Editor’s Note: From time to time, ComplexDiscovery highlights publicly available or privately purchasable announcements, content updates, and research from data discovery and legal discovery providers, research organizations, and ComplexDiscovery community members. While ComplexDiscovery regularly highlights this information, it does not assume any responsibility for content assertions.
To submit recommendations for consideration and inclusion in ComplexDiscovery’s data and legal discovery-centric service, product, or research announcements, contact us today.
Background Note: While conducted to study the impact of COVID on the professional networking endeavors of finance professionals in one of the world’s most competitive financial markets, Hong Kong, the following peer-reviewed study by researcher and author Jacqueline Militello may be beneficial for cybersecurity, information governance, and eDiscovery professionals as they seek to understand and adapt to the networking challenges of today’s COVID-constrained business world.
Informational Study by Jacqueline Militello*
Networking in the Time of COVID
This study examines how during COVID professionals in the financial sector in Hong Kong experienced adaptations to previous ways of networking and what the material outcomes were. Becoming acquainted traditionally relies heavily on face-to-face interaction to advance and cement feelings of trust that eventually lead to successfully concluded transactions. Using linguistic ethnography, I interviewed 36 professionals about networking during COVID. For all three aspects of networking (creating, cultivating, and utilizing relationships for attaining professional goals), participants indicated significant changes as embodied co-present interactions all but ceased and were replaced by computer-mediated communication, including video platforms such as Zoom. Many, but not all, participants indicated that they had made either no new, or a greatly decreased number of new professional acquaintances, compared to pre-COVID times. The cues that would be present in face-to-face interaction were largely viewed as essential for establishing trust in deepening relationships and achieving professional goals such as concluding transactions. There were some compensatory affordances such as more ‘objective’ evaluations and equalization for those in more peripheral geographic locations. The material outcomes were that, for most, new relationships were significantly handicapped, resulting in networks in a state of stasis, a situation that privileged extant connections and those with strong professional networks.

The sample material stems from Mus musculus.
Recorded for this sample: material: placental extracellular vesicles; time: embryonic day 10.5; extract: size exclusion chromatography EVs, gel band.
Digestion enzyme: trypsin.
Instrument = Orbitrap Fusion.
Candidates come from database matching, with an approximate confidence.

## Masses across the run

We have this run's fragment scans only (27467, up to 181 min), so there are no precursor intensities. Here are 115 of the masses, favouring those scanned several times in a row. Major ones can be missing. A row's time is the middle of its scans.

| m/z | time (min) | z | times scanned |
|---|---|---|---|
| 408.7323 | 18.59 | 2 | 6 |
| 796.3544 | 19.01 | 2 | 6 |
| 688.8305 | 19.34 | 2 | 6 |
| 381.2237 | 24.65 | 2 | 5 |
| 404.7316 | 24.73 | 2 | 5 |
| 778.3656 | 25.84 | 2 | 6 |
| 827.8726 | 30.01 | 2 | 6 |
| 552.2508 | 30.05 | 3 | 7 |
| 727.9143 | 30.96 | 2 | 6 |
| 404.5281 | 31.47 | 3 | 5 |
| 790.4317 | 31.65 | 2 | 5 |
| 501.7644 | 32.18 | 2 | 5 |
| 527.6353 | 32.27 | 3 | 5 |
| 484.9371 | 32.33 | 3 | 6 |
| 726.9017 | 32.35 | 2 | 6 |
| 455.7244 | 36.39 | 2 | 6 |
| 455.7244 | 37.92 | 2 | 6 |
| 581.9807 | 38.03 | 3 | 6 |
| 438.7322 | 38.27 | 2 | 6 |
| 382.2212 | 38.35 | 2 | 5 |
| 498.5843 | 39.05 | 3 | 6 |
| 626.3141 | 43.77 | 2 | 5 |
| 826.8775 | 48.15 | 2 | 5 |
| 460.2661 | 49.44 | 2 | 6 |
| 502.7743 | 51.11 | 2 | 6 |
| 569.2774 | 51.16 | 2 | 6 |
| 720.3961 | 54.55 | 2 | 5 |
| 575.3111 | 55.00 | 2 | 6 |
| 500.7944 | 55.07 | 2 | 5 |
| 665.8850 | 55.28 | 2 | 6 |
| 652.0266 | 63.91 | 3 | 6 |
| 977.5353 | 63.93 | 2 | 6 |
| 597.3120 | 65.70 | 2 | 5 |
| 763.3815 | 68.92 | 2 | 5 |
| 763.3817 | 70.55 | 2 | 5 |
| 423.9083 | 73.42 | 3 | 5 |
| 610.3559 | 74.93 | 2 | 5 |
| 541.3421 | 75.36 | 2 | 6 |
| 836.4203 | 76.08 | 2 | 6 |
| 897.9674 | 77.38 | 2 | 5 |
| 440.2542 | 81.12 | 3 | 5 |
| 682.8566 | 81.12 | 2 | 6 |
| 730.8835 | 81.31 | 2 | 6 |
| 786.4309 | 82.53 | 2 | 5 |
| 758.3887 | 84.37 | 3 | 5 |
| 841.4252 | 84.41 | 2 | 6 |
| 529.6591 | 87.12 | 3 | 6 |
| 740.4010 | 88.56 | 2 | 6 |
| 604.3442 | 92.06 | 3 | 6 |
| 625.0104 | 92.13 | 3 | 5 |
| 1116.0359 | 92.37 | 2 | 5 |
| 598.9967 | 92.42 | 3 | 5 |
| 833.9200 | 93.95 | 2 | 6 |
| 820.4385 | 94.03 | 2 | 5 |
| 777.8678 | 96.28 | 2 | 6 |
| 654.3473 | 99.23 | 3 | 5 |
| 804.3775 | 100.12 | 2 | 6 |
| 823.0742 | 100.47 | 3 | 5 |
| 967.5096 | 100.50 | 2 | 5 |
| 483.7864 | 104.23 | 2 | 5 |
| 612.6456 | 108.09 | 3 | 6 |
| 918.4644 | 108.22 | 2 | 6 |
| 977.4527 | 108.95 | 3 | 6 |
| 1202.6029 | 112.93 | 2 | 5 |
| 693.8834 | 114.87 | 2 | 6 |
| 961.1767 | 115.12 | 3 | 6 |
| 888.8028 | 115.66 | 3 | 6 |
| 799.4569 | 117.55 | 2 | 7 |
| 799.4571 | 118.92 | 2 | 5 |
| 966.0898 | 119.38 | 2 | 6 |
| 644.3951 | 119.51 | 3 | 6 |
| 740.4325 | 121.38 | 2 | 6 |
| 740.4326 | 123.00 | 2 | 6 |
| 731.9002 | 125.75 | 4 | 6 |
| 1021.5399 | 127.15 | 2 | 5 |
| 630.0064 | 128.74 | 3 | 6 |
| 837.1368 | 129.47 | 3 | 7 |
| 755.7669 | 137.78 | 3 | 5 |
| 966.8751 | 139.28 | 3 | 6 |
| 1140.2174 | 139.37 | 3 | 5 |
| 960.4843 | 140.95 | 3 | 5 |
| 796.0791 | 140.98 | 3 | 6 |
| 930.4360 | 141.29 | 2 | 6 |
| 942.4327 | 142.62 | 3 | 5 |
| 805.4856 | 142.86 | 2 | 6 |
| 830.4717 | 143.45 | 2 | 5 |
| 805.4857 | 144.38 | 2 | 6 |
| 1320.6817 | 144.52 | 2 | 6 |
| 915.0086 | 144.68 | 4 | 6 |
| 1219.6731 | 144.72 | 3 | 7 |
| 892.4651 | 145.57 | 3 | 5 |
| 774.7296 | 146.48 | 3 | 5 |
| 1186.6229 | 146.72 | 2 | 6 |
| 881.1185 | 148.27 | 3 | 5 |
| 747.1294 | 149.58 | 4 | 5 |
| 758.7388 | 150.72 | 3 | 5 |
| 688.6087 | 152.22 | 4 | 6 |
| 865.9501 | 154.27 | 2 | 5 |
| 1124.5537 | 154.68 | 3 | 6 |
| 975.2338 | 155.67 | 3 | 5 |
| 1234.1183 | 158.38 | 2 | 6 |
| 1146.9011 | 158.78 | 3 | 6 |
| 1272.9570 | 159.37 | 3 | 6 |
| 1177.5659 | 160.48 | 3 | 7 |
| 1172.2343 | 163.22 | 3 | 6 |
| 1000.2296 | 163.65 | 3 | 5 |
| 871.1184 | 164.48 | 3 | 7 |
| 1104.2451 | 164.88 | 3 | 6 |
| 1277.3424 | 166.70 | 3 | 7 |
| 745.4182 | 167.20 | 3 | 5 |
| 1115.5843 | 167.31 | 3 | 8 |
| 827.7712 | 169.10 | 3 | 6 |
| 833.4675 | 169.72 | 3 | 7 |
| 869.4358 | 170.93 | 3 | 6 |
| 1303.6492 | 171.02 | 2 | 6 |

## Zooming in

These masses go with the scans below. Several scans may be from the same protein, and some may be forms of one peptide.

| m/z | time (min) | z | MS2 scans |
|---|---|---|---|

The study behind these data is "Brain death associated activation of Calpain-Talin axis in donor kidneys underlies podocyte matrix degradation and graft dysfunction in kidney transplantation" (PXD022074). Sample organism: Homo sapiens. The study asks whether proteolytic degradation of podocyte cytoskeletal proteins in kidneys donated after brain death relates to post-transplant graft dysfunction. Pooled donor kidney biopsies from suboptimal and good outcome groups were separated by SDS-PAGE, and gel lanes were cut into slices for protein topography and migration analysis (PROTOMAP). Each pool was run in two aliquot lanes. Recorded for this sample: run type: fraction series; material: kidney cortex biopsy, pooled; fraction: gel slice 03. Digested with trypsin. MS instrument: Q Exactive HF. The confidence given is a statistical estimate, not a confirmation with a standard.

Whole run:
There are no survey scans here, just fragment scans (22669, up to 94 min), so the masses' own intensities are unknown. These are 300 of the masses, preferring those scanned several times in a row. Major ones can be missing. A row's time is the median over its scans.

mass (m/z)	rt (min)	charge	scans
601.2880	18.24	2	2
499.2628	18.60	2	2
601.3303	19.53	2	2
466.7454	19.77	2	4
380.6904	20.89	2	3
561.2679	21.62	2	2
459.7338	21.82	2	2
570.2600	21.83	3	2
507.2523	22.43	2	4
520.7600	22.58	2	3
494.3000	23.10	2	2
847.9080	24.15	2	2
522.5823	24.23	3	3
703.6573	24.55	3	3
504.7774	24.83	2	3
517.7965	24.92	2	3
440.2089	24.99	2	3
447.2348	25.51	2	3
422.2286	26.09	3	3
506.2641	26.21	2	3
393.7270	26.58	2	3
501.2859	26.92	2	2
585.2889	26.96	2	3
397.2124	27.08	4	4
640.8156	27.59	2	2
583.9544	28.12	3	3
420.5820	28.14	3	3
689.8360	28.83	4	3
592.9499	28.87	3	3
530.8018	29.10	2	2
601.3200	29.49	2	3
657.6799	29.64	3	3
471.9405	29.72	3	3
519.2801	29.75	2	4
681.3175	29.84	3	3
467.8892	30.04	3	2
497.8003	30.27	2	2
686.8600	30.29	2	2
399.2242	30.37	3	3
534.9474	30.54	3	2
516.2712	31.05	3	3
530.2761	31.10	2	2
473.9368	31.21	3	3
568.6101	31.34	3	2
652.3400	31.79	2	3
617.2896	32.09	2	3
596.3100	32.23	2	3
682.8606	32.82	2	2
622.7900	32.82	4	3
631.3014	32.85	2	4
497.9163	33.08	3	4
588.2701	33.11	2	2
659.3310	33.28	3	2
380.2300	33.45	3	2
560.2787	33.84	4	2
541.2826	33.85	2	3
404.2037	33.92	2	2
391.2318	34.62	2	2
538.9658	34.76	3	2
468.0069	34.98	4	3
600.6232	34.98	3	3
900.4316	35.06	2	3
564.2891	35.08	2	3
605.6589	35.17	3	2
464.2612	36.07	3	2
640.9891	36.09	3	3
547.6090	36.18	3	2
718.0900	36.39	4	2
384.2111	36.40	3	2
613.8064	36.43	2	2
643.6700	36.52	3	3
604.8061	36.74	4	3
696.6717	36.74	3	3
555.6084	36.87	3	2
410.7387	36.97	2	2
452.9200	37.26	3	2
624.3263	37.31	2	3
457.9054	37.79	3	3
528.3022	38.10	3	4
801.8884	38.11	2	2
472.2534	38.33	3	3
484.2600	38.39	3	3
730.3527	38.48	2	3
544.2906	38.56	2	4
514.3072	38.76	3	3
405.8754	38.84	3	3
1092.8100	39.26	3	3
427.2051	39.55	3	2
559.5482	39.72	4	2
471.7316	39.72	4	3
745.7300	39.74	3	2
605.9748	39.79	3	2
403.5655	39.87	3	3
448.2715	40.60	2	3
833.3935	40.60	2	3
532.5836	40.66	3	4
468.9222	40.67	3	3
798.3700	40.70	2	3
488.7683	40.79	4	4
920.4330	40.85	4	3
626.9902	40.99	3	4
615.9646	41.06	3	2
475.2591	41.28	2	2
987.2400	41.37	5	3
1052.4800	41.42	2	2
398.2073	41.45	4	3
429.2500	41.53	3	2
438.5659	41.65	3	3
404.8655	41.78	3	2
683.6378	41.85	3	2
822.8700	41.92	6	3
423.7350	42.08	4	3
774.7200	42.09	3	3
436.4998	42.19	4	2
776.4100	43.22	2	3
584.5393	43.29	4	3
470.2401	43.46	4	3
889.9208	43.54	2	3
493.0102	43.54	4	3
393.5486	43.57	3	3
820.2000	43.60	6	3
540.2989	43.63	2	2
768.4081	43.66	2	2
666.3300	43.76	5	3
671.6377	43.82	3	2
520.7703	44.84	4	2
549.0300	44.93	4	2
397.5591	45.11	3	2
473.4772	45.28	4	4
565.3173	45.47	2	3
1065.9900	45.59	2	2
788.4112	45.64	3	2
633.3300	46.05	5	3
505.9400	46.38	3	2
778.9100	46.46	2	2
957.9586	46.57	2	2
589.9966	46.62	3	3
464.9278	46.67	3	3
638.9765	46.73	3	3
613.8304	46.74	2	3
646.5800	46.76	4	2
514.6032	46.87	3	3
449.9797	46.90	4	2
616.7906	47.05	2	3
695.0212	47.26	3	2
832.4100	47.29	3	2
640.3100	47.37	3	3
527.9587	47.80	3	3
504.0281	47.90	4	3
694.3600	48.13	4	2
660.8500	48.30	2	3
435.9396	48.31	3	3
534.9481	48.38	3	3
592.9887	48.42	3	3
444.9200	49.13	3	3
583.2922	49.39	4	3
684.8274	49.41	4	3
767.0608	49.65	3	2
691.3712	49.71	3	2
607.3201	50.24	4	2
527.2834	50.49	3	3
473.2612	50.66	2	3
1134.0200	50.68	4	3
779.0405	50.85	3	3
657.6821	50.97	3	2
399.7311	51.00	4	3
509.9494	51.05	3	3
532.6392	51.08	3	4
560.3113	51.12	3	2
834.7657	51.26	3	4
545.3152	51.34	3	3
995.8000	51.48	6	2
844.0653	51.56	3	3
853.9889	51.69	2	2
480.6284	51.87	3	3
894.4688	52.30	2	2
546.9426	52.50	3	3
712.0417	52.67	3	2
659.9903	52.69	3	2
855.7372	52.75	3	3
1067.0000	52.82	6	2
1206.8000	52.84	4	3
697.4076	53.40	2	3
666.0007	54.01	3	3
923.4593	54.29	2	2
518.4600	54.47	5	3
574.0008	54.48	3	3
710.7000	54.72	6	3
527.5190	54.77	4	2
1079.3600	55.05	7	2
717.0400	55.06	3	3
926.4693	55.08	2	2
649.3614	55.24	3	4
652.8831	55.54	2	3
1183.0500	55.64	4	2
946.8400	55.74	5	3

Reference: Militello J. Networking in the Time of COVID. Languages. 2021; 6(2):92. https://doi.org/10.3390/languages6020092
- Enhancing Credibility and Validity? Triangulation in Research
- Just for Fun? eDiscovery Mergers, Organizational Gaslighting, and Artificial Intelligence
The post Adapting Well? Business Networking in the Time of COVID appeared first on ComplexDiscovery.